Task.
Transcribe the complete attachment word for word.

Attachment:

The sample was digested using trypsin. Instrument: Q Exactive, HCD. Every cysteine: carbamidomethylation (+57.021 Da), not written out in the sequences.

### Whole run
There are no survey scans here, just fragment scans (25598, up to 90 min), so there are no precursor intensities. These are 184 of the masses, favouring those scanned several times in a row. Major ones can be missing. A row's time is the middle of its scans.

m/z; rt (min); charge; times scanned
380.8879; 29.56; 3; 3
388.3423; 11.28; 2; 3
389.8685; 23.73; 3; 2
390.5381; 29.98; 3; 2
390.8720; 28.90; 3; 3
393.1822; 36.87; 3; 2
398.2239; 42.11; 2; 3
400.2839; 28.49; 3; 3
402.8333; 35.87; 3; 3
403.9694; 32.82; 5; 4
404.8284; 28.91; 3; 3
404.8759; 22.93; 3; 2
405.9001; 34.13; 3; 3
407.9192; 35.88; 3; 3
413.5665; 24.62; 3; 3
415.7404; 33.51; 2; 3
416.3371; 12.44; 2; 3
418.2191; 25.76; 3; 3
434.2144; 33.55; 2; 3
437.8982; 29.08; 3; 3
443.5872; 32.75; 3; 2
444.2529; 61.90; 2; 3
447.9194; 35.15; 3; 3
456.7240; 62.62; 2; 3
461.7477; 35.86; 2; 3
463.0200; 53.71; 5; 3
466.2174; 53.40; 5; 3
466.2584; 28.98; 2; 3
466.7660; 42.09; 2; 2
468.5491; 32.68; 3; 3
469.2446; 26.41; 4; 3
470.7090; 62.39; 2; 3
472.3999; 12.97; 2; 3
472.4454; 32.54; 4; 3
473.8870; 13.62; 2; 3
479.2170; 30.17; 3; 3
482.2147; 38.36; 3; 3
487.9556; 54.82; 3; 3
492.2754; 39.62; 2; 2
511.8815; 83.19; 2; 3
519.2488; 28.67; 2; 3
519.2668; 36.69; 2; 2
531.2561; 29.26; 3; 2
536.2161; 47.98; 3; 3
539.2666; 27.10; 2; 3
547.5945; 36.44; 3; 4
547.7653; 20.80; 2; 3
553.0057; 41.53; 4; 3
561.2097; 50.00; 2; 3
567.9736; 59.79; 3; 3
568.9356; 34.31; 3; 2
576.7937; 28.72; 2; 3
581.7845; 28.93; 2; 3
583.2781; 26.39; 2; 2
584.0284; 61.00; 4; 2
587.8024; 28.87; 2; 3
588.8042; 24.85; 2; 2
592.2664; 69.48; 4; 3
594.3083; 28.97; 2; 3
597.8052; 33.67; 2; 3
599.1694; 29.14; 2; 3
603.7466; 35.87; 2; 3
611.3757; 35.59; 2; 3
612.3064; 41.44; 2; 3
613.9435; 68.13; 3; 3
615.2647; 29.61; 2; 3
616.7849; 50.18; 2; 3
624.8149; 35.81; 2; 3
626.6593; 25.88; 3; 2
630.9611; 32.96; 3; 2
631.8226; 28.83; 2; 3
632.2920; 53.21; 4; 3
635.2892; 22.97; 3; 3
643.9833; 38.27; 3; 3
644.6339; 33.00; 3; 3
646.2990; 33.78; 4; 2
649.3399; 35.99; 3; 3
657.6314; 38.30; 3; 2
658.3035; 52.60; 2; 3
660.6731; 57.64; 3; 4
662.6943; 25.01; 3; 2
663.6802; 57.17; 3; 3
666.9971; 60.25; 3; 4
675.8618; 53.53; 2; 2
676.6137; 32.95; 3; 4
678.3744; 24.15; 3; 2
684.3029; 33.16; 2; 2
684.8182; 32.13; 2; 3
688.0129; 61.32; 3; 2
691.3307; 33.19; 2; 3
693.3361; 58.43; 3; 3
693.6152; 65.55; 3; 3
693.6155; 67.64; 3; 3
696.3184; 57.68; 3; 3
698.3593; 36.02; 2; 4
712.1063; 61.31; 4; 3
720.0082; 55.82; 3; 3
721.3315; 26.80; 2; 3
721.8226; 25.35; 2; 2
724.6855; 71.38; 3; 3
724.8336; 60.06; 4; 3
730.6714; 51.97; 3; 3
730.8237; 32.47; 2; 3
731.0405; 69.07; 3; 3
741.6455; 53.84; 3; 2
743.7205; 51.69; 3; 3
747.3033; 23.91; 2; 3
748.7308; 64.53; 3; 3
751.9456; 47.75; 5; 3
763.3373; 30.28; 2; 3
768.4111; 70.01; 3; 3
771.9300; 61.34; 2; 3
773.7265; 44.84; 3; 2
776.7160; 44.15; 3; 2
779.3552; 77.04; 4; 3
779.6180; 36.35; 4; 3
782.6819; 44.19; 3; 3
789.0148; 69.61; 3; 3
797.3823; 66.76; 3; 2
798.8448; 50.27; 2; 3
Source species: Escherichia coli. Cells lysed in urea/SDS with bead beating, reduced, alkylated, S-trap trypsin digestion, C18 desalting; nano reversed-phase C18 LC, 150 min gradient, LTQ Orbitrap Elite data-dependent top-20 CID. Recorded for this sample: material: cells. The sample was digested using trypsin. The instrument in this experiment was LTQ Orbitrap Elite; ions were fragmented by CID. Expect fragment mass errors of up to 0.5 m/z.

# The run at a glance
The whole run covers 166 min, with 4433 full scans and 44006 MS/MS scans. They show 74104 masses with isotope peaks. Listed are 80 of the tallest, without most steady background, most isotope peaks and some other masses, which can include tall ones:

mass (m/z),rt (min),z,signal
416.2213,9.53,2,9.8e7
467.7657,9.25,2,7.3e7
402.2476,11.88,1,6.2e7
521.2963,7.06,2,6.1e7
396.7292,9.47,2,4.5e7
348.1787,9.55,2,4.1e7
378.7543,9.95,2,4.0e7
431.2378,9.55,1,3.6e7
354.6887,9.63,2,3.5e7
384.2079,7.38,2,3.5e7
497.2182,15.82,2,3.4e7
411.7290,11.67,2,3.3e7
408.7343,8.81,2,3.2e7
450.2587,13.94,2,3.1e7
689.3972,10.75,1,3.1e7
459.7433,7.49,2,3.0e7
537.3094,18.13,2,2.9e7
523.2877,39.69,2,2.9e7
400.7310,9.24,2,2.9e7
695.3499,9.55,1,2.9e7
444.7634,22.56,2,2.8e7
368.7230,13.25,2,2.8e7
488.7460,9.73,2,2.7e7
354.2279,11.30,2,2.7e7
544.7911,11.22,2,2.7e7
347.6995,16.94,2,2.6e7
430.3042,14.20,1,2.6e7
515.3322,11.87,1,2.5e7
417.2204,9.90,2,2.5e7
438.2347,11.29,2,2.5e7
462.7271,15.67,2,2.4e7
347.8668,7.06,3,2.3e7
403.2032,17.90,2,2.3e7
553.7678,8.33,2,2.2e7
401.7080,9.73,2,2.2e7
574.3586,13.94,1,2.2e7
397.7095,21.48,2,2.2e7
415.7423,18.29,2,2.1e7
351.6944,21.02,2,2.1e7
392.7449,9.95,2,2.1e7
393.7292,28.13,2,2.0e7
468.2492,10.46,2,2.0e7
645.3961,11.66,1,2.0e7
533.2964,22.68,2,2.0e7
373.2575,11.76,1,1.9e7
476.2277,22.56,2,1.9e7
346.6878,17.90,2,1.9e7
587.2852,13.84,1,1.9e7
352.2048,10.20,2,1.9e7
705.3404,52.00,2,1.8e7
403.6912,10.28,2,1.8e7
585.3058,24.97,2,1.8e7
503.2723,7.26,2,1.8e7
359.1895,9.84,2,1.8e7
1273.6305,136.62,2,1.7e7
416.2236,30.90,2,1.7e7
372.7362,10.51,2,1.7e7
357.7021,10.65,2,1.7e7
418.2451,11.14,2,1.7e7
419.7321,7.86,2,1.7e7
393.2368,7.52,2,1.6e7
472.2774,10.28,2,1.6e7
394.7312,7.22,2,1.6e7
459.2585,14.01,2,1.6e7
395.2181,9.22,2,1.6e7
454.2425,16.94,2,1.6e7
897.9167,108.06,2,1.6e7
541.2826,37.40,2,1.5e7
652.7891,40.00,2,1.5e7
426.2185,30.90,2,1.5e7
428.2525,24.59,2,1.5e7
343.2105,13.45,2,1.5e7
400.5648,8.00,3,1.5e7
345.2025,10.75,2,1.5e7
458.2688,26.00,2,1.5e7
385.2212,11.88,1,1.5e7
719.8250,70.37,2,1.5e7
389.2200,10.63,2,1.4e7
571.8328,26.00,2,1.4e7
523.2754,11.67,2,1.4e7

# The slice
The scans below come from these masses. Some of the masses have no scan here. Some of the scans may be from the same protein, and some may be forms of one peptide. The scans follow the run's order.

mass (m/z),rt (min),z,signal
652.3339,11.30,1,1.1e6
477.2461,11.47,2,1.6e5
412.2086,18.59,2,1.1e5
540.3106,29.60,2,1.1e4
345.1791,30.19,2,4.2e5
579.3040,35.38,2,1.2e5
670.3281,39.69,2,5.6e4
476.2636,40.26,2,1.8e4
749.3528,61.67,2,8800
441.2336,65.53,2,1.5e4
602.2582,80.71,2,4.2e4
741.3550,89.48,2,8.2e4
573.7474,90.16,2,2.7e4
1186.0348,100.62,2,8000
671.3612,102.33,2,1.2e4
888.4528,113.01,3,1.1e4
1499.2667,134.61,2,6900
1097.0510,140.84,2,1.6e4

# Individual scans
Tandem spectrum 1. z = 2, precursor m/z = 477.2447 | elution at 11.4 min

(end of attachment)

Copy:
The sample was digested using trypsin. Instrument: Q Exactive, HCD. Every cysteine: carbamidomethylation (+57.021 Da), not written out in the sequences.

### Whole run
There are no survey scans here, just fragment scans (25598, up to 90 min), so there are no precursor intensities. These are 184 of the masses, favouring those scanned several times in a row. Major ones can be missing. A row's time is the middle of its scans.

m/z; rt (min); charge; times scanned
380.8879; 29.56; 3; 3
388.3423; 11.28; 2; 3
389.8685; 23.73; 3; 2
390.5381; 29.98; 3; 2
390.8720; 28.90; 3; 3
393.1822; 36.87; 3; 2
398.2239; 42.11; 2; 3
400.2839; 28.49; 3; 3
402.8333; 35.87; 3; 3
403.9694; 32.82; 5; 4
404.8284; 28.91; 3; 3
404.8759; 22.93; 3; 2
405.9001; 34.13; 3; 3
407.9192; 35.88; 3; 3
413.5665; 24.62; 3; 3
415.7404; 33.51; 2; 3
416.3371; 12.44; 2; 3
418.2191; 25.76; 3; 3
434.2144; 33.55; 2; 3
437.8982; 29.08; 3; 3
443.5872; 32.75; 3; 2
444.2529; 61.90; 2; 3
447.9194; 35.15; 3; 3
456.7240; 62.62; 2; 3
461.7477; 35.86; 2; 3
463.0200; 53.71; 5; 3
466.2174; 53.40; 5; 3
466.2584; 28.98; 2; 3
466.7660; 42.09; 2; 2
468.5491; 32.68; 3; 3
469.2446; 26.41; 4; 3
470.7090; 62.39; 2; 3
472.3999; 12.97; 2; 3
472.4454; 32.54; 4; 3
473.8870; 13.62; 2; 3
479.2170; 30.17; 3; 3
482.2147; 38.36; 3; 3
487.9556; 54.82; 3; 3
492.2754; 39.62; 2; 2
511.8815; 83.19; 2; 3
519.2488; 28.67; 2; 3
519.2668; 36.69; 2; 2
531.2561; 29.26; 3; 2
536.2161; 47.98; 3; 3
539.2666; 27.10; 2; 3
547.5945; 36.44; 3; 4
547.7653; 20.80; 2; 3
553.0057; 41.53; 4; 3
561.2097; 50.00; 2; 3
567.9736; 59.79; 3; 3
568.9356; 34.31; 3; 2
576.7937; 28.72; 2; 3
581.7845; 28.93; 2; 3
583.2781; 26.39; 2; 2
584.0284; 61.00; 4; 2
587.8024; 28.87; 2; 3
588.8042; 24.85; 2; 2
592.2664; 69.48; 4; 3
594.3083; 28.97; 2; 3
597.8052; 33.67; 2; 3
599.1694; 29.14; 2; 3
603.7466; 35.87; 2; 3
611.3757; 35.59; 2; 3
612.3064; 41.44; 2; 3
613.9435; 68.13; 3; 3
615.2647; 29.61; 2; 3
616.7849; 50.18; 2; 3
624.8149; 35.81; 2; 3
626.6593; 25.88; 3; 2
630.9611; 32.96; 3; 2
631.8226; 28.83; 2; 3
632.2920; 53.21; 4; 3
635.2892; 22.97; 3; 3
643.9833; 38.27; 3; 3
644.6339; 33.00; 3; 3
646.2990; 33.78; 4; 2
649.3399; 35.99; 3; 3
657.6314; 38.30; 3; 2
658.3035; 52.60; 2; 3
660.6731; 57.64; 3; 4
662.6943; 25.01; 3; 2
663.6802; 57.17; 3; 3
666.9971; 60.25; 3; 4
675.8618; 53.53; 2; 2
676.6137; 32.95; 3; 4
678.3744; 24.15; 3; 2
684.3029; 33.16; 2; 2
684.8182; 32.13; 2; 3
688.0129; 61.32; 3; 2
691.3307; 33.19; 2; 3
693.3361; 58.43; 3; 3
693.6152; 65.55; 3; 3
693.6155; 67.64; 3; 3
696.3184; 57.68; 3; 3
698.3593; 36.02; 2; 4
712.1063; 61.31; 4; 3
720.0082; 55.82; 3; 3
721.3315; 26.80; 2; 3
721.8226; 25.35; 2; 2
724.6855; 71.38; 3; 3
724.8336; 60.06; 4; 3
730.6714; 51.97; 3; 3
730.8237; 32.47; 2; 3
731.0405; 69.07; 3; 3
741.6455; 53.84; 3; 2
743.7205; 51.69; 3; 3
747.3033; 23.91; 2; 3
748.7308; 64.53; 3; 3
751.9456; 47.75; 5; 3
763.3373; 30.28; 2; 3
768.4111; 70.01; 3; 3
771.9300; 61.34; 2; 3
773.7265; 44.84; 3; 2
776.7160; 44.15; 3; 2
779.3552; 77.04; 4; 3
779.6180; 36.35; 4; 3
782.6819; 44.19; 3; 3
789.0148; 69.61; 3; 3
797.3823; 66.76; 3; 2
798.8448; 50.27; 2; 3
Source species: Escherichia coli. Cells lysed in urea/SDS with bead beating, reduced, alkylated, S-trap trypsin digestion, C18 desalting; nano reversed-phase C18 LC, 150 min gradient, LTQ Orbitrap Elite data-dependent top-20 CID. Recorded for this sample: material: cells. The sample was digested using trypsin. The instrument in this experiment was LTQ Orbitrap Elite; ions were fragmented by CID. Expect fragment mass errors of up to 0.5 m/z.

# The run at a glance
The whole run covers 166 min, with 4433 full scans and 44006 MS/MS scans. They show 74104 masses with isotope peaks. Listed are 80 of the tallest, without most steady background, most isotope peaks and some other masses, which can include tall ones:

mass (m/z),rt (min),z,signal
416.2213,9.53,2,9.8e7
467.7657,9.25,2,7.3e7
402.2476,11.88,1,6.2e7
521.2963,7.06,2,6.1e7
396.7292,9.47,2,4.5e7
348.1787,9.55,2,4.1e7
378.7543,9.95,2,4.0e7
431.2378,9.55,1,3.6e7
354.6887,9.63,2,3.5e7
384.2079,7.38,2,3.5e7
497.2182,15.82,2,3.4e7
411.7290,11.67,2,3.3e7
408.7343,8.81,2,3.2e7
450.2587,13.94,2,3.1e7
689.3972,10.75,1,3.1e7
459.7433,7.49,2,3.0e7
537.3094,18.13,2,2.9e7
523.2877,39.69,2,2.9e7
400.7310,9.24,2,2.9e7
695.3499,9.55,1,2.9e7
444.7634,22.56,2,2.8e7
368.7230,13.25,2,2.8e7
488.7460,9.73,2,2.7e7
354.2279,11.30,2,2.7e7
544.7911,11.22,2,2.7e7
347.6995,16.94,2,2.6e7
430.3042,14.20,1,2.6e7
515.3322,11.87,1,2.5e7
417.2204,9.90,2,2.5e7
438.2347,11.29,2,2.5e7
462.7271,15.67,2,2.4e7
347.8668,7.06,3,2.3e7
403.2032,17.90,2,2.3e7
553.7678,8.33,2,2.2e7
401.7080,9.73,2,2.2e7
574.3586,13.94,1,2.2e7
397.7095,21.48,2,2.2e7
415.7423,18.29,2,2.1e7
351.6944,21.02,2,2.1e7
392.7449,9.95,2,2.1e7
393.7292,28.13,2,2.0e7
468.2492,10.46,2,2.0e7
645.3961,11.66,1,2.0e7
533.2964,22.68,2,2.0e7
373.2575,11.76,1,1.9e7
476.2277,22.56,2,1.9e7
346.6878,17.90,2,1.9e7
587.2852,13.84,1,1.9e7
352.2048,10.20,2,1.9e7
705.3404,52.00,2,1.8e7
403.6912,10.28,2,1.8e7
585.3058,24.97,2,1.8e7
503.2723,7.26,2,1.8e7
359.1895,9.84,2,1.8e7
1273.6305,136.62,2,1.7e7
416.2236,30.90,2,1.7e7
372.7362,10.51,2,1.7e7
357.7021,10.65,2,1.7e7
418.2451,11.14,2,1.7e7
419.7321,7.86,2,1.7e7
393.2368,7.52,2,1.6e7
472.2774,10.28,2,1.6e7
394.7312,7.22,2,1.6e7
459.2585,14.01,2,1.6e7
395.2181,9.22,2,1.6e7
454.2425,16.94,2,1.6e7
897.9167,108.06,2,1.6e7
541.2826,37.40,2,1.5e7
652.7891,40.00,2,1.5e7
426.2185,30.90,2,1.5e7
428.2525,24.59,2,1.5e7
343.2105,13.45,2,1.5e7
400.5648,8.00,3,1.5e7
345.2025,10.75,2,1.5e7
458.2688,26.00,2,1.5e7
385.2212,11.88,1,1.5e7
719.8250,70.37,2,1.5e7
389.2200,10.63,2,1.4e7
571.8328,26.00,2,1.4e7
523.2754,11.67,2,1.4e7

# The slice
The scans below come from these masses. Some of the masses have no scan here. Some of the scans may be from the same protein, and some may be forms of one peptide. The scans follow the run's order.

mass (m/z),rt (min),z,signal
652.3339,11.30,1,1.1e6
477.2461,11.47,2,1.6e5
412.2086,18.59,2,1.1e5
540.3106,29.60,2,1.1e4
345.1791,30.19,2,4.2e5
579.3040,35.38,2,1.2e5
670.3281,39.69,2,5.6e4
476.2636,40.26,2,1.8e4
749.3528,61.67,2,8800
441.2336,65.53,2,1.5e4
602.2582,80.71,2,4.2e4
741.3550,89.48,2,8.2e4
573.7474,90.16,2,2.7e4
1186.0348,100.62,2,8000
671.3612,102.33,2,1.2e4
888.4528,113.01,3,1.1e4
1499.2667,134.61,2,6900
1097.0510,140.84,2,1.6e4

# Individual scans
Tandem spectrum 1. z = 2, precursor m/z = 477.2447 | elution at 11.4 min